This paper reviews recent policy initiatives in England to achieve the closer integration of health and social care. This has been a policy goal of successive UK governments for over 40 years but overall progress has been patchy and limited. The coalition government has a new national framework for integrated care and variety of new policy initiatives including the 'pioneer' programme, the introduction of a new pooled budget--the 'Better Care Fund'--and a new programme of personal commissioning. Further change is likely as the NHS begins to develop new models of care delivery. There are significant tensions between these very different policy levers and styles of implementation. It is too early to assess their combined impact. Expectations that integration will achieve substantial financial savings are not supported by evidence. Local effort alone will be insufficient to overcome the fundamental differences in entitlement, funding and delivery between the NHS and the social care system. With a national election set to take place in May 2015, all political parties are committed to the integration of health and social care but clear evidence about the best means to achieve it is likely to remain as elusive as ever.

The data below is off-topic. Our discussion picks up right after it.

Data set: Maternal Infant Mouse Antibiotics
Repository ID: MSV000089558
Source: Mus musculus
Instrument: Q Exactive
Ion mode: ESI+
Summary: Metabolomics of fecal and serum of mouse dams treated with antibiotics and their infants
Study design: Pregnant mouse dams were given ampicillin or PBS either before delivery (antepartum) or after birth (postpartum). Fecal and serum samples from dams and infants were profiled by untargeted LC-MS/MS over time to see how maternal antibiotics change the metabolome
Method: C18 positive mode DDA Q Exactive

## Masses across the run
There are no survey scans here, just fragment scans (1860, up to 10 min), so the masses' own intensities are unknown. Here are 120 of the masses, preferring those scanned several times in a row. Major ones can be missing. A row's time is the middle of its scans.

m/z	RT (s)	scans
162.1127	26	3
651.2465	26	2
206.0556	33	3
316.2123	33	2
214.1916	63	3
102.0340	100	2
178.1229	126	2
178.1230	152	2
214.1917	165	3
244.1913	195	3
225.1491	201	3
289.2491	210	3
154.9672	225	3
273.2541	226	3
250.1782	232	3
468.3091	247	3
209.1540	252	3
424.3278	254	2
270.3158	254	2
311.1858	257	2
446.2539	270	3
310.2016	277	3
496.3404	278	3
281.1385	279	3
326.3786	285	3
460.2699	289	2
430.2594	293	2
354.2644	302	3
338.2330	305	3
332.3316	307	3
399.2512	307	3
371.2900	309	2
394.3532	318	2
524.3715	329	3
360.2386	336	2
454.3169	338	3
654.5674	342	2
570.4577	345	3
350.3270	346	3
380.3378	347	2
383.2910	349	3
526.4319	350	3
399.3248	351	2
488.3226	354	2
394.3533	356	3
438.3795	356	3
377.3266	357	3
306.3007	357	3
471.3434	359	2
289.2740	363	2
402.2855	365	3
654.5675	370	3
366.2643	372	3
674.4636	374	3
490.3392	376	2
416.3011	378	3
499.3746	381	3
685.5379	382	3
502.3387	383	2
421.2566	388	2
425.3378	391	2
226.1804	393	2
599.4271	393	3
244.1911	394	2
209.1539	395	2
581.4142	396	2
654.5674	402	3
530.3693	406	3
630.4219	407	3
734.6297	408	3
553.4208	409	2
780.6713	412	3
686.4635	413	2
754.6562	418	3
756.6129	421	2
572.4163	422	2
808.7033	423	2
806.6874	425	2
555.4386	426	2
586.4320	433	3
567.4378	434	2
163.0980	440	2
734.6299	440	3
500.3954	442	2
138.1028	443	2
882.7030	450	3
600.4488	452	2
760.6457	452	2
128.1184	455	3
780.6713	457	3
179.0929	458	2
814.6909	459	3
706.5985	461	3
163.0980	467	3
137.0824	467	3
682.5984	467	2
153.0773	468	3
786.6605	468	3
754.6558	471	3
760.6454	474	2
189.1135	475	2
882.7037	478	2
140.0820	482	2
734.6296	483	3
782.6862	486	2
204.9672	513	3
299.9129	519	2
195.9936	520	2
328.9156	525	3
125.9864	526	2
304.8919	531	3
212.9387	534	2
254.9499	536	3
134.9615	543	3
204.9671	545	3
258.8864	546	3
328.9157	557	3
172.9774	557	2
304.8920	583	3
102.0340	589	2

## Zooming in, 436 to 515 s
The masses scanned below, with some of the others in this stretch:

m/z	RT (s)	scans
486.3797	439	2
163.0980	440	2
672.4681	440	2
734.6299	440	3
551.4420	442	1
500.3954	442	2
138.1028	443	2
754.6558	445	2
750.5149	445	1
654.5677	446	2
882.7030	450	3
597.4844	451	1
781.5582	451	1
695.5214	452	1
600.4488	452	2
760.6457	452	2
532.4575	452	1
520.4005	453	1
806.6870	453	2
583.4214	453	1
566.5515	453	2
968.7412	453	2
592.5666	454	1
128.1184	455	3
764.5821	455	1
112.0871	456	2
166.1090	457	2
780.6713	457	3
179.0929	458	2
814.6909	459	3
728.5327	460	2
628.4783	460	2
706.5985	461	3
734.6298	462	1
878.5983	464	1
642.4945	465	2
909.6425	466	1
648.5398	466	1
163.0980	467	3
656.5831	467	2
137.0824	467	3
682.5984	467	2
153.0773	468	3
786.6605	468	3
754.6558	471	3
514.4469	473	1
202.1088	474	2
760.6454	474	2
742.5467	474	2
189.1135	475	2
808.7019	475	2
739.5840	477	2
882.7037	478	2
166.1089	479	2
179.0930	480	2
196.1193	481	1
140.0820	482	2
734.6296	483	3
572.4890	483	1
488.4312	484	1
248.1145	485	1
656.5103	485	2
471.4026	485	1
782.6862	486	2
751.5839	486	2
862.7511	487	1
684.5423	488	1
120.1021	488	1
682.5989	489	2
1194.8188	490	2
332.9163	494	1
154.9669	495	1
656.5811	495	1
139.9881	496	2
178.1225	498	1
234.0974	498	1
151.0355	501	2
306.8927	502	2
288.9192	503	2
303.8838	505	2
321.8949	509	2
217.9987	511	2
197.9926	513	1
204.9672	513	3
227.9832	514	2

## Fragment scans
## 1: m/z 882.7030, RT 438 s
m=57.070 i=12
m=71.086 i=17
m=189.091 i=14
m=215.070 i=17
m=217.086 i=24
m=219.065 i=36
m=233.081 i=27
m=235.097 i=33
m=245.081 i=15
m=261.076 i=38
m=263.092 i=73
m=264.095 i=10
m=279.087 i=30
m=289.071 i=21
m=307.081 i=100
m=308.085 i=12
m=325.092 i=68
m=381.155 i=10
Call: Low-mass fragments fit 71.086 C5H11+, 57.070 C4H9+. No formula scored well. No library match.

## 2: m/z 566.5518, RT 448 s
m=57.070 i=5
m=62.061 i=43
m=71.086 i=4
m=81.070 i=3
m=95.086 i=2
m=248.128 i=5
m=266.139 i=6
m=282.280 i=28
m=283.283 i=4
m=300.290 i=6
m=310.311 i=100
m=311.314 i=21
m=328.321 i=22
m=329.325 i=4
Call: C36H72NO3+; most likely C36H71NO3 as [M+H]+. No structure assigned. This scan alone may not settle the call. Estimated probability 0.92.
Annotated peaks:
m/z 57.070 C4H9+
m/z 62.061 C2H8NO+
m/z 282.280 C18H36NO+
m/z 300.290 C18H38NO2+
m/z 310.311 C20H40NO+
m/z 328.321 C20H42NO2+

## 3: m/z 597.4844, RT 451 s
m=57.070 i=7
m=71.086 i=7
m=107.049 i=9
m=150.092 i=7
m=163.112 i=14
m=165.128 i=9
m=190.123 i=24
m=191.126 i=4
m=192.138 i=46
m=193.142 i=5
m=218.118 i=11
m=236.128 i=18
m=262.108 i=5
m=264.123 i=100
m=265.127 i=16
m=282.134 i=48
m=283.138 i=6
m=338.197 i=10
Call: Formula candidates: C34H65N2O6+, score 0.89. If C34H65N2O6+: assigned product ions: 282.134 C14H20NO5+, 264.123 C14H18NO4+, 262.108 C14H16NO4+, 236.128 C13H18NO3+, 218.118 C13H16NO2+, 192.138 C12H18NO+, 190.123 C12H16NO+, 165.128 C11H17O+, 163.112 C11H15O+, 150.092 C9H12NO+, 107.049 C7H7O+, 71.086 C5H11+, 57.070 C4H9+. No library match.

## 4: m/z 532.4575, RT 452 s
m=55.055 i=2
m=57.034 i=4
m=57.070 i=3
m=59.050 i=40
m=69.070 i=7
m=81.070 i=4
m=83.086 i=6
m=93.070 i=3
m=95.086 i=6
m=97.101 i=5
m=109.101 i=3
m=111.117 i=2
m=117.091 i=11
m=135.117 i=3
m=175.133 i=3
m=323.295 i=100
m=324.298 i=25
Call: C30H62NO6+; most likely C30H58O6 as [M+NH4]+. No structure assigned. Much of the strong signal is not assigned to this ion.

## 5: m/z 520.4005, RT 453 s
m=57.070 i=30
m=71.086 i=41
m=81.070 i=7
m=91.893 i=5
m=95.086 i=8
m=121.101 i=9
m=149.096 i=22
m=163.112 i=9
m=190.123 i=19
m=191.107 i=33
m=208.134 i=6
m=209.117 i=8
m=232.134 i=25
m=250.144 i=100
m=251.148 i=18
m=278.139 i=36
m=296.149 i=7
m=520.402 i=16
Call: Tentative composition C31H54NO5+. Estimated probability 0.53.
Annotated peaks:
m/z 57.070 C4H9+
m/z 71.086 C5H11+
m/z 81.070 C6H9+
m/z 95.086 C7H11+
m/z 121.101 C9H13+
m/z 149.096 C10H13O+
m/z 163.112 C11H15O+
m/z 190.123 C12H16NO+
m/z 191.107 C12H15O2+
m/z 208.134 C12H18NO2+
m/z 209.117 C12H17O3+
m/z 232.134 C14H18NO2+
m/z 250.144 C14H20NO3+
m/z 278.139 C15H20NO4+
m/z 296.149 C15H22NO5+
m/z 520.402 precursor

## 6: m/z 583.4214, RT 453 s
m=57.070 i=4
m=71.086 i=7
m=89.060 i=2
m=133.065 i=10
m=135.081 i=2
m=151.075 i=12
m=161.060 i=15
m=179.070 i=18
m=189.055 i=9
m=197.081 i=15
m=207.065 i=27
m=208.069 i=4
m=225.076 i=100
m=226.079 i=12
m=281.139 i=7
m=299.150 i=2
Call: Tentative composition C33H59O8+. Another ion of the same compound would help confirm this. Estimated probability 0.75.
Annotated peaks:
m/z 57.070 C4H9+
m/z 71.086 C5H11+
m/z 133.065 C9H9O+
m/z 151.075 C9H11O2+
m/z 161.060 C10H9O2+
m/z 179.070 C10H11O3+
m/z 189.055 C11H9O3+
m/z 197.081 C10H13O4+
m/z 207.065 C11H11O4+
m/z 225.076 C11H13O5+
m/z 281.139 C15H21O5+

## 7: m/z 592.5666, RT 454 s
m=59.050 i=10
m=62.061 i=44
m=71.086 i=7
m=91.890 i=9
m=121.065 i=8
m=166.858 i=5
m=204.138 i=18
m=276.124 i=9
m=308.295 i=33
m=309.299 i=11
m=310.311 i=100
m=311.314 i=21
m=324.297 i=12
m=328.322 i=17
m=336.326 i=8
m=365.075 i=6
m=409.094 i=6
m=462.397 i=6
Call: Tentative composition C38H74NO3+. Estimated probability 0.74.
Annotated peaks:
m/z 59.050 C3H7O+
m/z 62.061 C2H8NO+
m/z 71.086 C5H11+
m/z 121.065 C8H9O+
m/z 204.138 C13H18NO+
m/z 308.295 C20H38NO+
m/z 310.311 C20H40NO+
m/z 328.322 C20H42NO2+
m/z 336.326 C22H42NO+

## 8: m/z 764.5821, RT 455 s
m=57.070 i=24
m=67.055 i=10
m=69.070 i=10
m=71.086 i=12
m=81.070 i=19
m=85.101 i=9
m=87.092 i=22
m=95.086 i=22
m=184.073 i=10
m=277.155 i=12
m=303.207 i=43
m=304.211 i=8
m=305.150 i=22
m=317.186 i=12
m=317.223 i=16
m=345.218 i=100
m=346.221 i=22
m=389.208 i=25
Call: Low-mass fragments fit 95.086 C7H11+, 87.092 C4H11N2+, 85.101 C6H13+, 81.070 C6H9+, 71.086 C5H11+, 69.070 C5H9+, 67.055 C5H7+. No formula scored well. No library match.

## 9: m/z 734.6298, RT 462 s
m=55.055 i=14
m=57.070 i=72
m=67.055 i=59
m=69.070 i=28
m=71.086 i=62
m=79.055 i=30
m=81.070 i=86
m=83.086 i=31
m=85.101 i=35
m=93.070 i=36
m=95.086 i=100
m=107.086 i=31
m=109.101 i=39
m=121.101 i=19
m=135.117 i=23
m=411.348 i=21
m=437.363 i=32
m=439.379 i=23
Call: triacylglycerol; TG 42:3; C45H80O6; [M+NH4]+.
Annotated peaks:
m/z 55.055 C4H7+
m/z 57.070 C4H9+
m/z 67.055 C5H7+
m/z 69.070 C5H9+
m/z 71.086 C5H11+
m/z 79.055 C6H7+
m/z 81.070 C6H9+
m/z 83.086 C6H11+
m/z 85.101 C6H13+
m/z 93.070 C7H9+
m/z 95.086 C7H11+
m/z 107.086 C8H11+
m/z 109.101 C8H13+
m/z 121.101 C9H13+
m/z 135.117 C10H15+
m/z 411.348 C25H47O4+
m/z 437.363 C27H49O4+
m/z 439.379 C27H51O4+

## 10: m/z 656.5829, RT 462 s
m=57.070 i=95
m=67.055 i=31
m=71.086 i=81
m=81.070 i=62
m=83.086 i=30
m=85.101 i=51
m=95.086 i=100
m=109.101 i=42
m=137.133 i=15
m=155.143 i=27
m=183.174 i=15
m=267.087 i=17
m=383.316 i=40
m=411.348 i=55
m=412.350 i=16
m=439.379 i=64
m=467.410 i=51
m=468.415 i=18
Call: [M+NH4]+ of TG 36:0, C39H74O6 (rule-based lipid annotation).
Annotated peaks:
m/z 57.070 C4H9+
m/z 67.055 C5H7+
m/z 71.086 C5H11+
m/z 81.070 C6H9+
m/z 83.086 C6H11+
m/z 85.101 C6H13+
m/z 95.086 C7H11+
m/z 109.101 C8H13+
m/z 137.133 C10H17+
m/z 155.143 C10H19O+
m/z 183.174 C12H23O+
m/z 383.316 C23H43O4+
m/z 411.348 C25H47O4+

Keywords: Health care reform; Integrated care; Integration; Personal budgets; Social care reform.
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